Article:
Passengers halt drunk train driver’s journey through German countryside

When a train in North Rhine-Westphalia repeatedly stopped and started too abruptly, travellers decided to call in on the driver.

Passengers halt drunk train driver's journey through German countryside
Photo: DPA

Passengers on a regional train from Aachen to Stolberg in the idyllic Eifel region of western Germany were left feeling queasy after the train they were riding on Sunday afternoon repeatedly came to a shuddering stop at stations, before starting up again in an erratic manner.

Two travellers went to the front of the train to investigate and came across a glassy-eyed and apparently inebriated driver. They called the police, who then conducted an alcohol test on the man, revealing that he had a blood-alcohol level that left him completely unsuited to driving.

Deutsche Bahn, the state-owned company responsible for the vast majority of train services in German, does not allow its drivers to have any trace of alcohol in the their blood system when on the job.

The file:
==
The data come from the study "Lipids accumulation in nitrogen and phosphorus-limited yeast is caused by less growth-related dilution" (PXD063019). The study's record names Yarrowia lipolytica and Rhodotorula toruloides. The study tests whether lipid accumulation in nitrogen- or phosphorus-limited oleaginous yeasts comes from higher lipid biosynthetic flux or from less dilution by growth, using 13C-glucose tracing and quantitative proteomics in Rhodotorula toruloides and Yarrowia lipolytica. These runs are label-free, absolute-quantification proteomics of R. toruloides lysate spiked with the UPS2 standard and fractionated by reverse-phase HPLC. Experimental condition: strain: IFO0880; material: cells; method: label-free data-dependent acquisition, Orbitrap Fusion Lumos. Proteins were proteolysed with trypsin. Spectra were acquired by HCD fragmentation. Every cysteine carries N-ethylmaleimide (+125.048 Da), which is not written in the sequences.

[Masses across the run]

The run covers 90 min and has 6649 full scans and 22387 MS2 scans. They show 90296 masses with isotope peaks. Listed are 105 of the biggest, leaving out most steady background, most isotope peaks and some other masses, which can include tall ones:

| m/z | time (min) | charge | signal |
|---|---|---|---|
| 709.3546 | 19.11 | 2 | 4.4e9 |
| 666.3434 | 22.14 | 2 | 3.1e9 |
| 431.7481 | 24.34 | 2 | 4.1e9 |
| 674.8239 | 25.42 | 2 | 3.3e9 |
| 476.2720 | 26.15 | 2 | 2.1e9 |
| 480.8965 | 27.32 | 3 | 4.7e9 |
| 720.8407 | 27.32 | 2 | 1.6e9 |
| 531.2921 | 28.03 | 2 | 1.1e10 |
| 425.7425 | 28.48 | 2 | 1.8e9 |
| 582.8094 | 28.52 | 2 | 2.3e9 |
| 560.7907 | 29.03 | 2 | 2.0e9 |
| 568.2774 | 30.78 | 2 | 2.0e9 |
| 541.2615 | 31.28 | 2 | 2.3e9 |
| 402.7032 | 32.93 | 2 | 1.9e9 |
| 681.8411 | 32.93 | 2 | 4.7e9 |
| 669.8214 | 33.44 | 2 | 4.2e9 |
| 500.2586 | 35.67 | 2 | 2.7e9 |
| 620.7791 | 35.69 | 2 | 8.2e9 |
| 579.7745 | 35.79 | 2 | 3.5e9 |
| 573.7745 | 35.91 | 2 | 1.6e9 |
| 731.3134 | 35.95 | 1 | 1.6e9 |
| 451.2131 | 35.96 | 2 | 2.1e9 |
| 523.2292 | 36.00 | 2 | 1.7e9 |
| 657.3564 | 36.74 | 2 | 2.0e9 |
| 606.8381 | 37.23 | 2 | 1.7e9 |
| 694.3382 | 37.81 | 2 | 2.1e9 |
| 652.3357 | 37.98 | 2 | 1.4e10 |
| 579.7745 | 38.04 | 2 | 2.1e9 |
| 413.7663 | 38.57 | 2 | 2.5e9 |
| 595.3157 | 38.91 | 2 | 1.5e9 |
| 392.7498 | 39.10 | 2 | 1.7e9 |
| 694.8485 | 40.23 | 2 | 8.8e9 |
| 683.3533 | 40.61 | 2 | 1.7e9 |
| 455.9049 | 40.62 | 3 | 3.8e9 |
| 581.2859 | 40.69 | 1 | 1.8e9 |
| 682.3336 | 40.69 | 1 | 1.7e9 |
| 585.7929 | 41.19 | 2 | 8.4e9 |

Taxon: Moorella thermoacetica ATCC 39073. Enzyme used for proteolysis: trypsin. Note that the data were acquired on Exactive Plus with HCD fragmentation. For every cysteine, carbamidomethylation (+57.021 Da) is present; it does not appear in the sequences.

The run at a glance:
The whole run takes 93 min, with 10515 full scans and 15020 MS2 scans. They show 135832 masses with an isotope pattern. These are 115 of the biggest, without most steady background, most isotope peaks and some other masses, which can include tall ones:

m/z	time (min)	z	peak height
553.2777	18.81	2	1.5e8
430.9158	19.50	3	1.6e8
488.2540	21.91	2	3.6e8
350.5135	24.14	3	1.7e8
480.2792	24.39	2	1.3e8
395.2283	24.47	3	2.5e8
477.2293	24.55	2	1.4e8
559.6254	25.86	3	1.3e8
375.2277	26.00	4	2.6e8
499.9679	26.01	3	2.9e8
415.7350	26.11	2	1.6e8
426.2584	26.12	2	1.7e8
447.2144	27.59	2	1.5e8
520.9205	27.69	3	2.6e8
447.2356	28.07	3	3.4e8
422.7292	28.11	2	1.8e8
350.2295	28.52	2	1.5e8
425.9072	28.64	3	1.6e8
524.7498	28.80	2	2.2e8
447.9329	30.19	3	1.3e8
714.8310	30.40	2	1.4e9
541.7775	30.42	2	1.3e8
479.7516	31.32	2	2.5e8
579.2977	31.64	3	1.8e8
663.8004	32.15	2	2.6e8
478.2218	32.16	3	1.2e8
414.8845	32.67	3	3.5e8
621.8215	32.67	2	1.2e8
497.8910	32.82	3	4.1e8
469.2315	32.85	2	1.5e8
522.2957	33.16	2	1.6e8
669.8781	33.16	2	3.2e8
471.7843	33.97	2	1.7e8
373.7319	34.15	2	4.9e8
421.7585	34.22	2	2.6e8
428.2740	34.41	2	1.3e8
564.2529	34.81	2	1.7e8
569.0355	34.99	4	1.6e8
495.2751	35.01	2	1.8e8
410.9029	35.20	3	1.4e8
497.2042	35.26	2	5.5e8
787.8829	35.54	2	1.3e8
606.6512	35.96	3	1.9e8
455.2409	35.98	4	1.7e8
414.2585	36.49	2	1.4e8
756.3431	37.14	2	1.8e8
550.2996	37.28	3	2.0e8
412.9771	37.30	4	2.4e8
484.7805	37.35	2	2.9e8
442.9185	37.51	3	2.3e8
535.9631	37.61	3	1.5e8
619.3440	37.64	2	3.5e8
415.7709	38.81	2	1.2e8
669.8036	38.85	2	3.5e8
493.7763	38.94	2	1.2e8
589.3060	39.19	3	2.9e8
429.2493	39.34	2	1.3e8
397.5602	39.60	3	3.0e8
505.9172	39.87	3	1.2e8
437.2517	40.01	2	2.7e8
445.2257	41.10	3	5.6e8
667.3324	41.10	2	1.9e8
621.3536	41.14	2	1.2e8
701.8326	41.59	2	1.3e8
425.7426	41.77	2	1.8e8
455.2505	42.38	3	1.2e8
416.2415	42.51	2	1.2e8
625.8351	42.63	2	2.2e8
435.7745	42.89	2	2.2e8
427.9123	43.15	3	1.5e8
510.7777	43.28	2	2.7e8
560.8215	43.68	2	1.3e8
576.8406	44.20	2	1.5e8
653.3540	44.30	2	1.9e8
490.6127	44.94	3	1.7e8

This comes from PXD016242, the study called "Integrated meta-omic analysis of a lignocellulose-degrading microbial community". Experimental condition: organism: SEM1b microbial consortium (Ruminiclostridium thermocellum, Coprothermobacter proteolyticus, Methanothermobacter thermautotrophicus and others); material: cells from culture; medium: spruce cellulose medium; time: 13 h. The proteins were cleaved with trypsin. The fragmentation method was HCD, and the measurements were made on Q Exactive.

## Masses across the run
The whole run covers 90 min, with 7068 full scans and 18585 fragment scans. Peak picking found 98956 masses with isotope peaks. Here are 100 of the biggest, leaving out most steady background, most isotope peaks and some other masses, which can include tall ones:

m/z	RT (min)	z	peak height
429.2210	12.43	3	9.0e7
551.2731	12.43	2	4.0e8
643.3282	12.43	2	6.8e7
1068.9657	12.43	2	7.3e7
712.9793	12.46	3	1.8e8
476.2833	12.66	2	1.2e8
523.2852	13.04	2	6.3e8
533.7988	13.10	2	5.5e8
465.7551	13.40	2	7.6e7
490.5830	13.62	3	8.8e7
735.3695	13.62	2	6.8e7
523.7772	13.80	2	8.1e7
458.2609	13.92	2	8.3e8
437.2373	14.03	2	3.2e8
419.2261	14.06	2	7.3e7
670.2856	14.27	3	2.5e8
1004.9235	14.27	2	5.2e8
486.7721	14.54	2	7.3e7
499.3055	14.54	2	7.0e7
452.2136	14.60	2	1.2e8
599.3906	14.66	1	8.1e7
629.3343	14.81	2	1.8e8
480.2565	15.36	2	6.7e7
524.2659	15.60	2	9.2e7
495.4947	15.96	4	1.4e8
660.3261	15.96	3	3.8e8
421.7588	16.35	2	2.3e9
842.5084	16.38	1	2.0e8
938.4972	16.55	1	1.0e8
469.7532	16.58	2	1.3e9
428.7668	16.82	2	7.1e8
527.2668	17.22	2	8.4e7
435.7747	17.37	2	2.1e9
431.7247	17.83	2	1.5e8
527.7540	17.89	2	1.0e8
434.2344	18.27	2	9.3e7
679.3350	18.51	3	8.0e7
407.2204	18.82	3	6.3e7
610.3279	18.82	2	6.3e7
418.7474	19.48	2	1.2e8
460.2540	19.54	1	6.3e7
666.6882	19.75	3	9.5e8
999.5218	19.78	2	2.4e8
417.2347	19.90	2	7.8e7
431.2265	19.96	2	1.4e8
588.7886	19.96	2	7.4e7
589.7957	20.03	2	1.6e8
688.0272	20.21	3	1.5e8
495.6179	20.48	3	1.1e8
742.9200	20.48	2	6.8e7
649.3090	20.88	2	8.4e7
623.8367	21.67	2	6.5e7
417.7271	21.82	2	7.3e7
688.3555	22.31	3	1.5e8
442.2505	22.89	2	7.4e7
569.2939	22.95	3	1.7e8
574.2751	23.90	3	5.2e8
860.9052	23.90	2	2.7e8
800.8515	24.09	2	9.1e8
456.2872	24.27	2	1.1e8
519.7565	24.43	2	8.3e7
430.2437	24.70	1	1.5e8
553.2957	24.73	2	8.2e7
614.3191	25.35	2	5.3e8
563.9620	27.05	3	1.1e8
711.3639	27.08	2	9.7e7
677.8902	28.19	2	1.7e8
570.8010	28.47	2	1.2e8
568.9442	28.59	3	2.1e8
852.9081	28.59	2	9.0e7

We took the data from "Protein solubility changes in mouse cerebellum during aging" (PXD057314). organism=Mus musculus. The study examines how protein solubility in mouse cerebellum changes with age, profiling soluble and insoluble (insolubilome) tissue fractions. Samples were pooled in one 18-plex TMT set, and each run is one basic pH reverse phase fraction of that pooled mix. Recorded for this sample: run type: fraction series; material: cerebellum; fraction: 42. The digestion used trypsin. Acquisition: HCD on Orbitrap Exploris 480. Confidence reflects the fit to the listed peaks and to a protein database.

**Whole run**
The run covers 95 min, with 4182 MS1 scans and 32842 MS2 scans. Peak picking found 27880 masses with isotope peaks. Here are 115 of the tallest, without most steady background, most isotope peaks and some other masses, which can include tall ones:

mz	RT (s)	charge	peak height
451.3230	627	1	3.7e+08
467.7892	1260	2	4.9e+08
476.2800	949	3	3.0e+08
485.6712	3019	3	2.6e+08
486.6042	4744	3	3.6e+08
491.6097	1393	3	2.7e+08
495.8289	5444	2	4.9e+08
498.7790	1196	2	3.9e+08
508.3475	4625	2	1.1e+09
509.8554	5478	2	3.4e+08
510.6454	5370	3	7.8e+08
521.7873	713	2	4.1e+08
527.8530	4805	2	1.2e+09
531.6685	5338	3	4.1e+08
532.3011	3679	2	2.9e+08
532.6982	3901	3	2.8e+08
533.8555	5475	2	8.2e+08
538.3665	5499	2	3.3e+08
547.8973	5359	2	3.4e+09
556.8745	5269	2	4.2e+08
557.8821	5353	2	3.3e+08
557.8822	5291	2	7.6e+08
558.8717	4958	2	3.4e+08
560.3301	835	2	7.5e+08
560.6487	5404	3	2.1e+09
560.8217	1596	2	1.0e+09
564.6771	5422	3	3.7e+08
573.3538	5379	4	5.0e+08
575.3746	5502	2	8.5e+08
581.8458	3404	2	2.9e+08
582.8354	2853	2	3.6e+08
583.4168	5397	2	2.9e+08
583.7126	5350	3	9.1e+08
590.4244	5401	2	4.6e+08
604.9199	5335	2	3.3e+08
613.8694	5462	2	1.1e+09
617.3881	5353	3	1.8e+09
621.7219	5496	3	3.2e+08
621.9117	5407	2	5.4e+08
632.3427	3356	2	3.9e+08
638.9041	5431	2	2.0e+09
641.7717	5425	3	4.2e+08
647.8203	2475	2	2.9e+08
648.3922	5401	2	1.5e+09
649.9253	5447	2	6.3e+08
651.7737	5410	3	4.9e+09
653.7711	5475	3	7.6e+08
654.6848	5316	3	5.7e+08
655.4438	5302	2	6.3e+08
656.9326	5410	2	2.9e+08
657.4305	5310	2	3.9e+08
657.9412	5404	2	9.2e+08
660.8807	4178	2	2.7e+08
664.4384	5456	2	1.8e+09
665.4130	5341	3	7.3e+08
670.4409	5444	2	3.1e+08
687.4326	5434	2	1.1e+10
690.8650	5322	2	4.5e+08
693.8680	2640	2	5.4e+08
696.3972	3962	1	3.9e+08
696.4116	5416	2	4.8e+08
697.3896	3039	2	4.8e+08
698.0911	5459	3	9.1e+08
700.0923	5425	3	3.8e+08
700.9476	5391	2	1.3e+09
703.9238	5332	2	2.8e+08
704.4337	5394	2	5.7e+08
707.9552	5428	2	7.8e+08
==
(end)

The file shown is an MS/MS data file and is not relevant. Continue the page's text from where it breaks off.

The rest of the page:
But the rail service emphasized that safety systems on the train and the track ensured that the well-being of passengers was at no point put in danger.

Police immediately confiscated the man's driver's licence, and he now faces court proceedings.

SEE ALSO: New high-speed train from Berlin to Munich makes 'historic' maiden journey


Could sleeper trains offer Germans cheap, low-carbon travel across Europe?

Several political parties in Germany have said they want to bring back sleeper trains in order to meet carbon emissions targets.

Could sleeper trains offer Germans cheap, low-carbon travel across Europe?
A sleeper train in Austria. Photo: dpa/APA | Georg Hochmuth

The Green party have said that they want to put state subsidies into night trains that will connect Germany with cities as far flung as St Petersburg in the north and Lisbon in the south.

According to the environmentalist party’s plans, 40 night rail lines could connect 200 destinations across the continent including islands like Mallorca, which would be linked in by train and ferry.

The Greens want the EU to buy a fleet of sleeper trains that could travel at speeds of between 200 km/h and 250 km/h.

The CDU have also announced plans to rebuild the country’s sleeper train services.

Deutsche Bahn stopped its last sleeper service in 2016 citing the high costs involved in maintaining its fleet that was not recuperated through ticket sales.

Earlier this year the state owned company said it had “no plans” to purchase new sleeper wagons.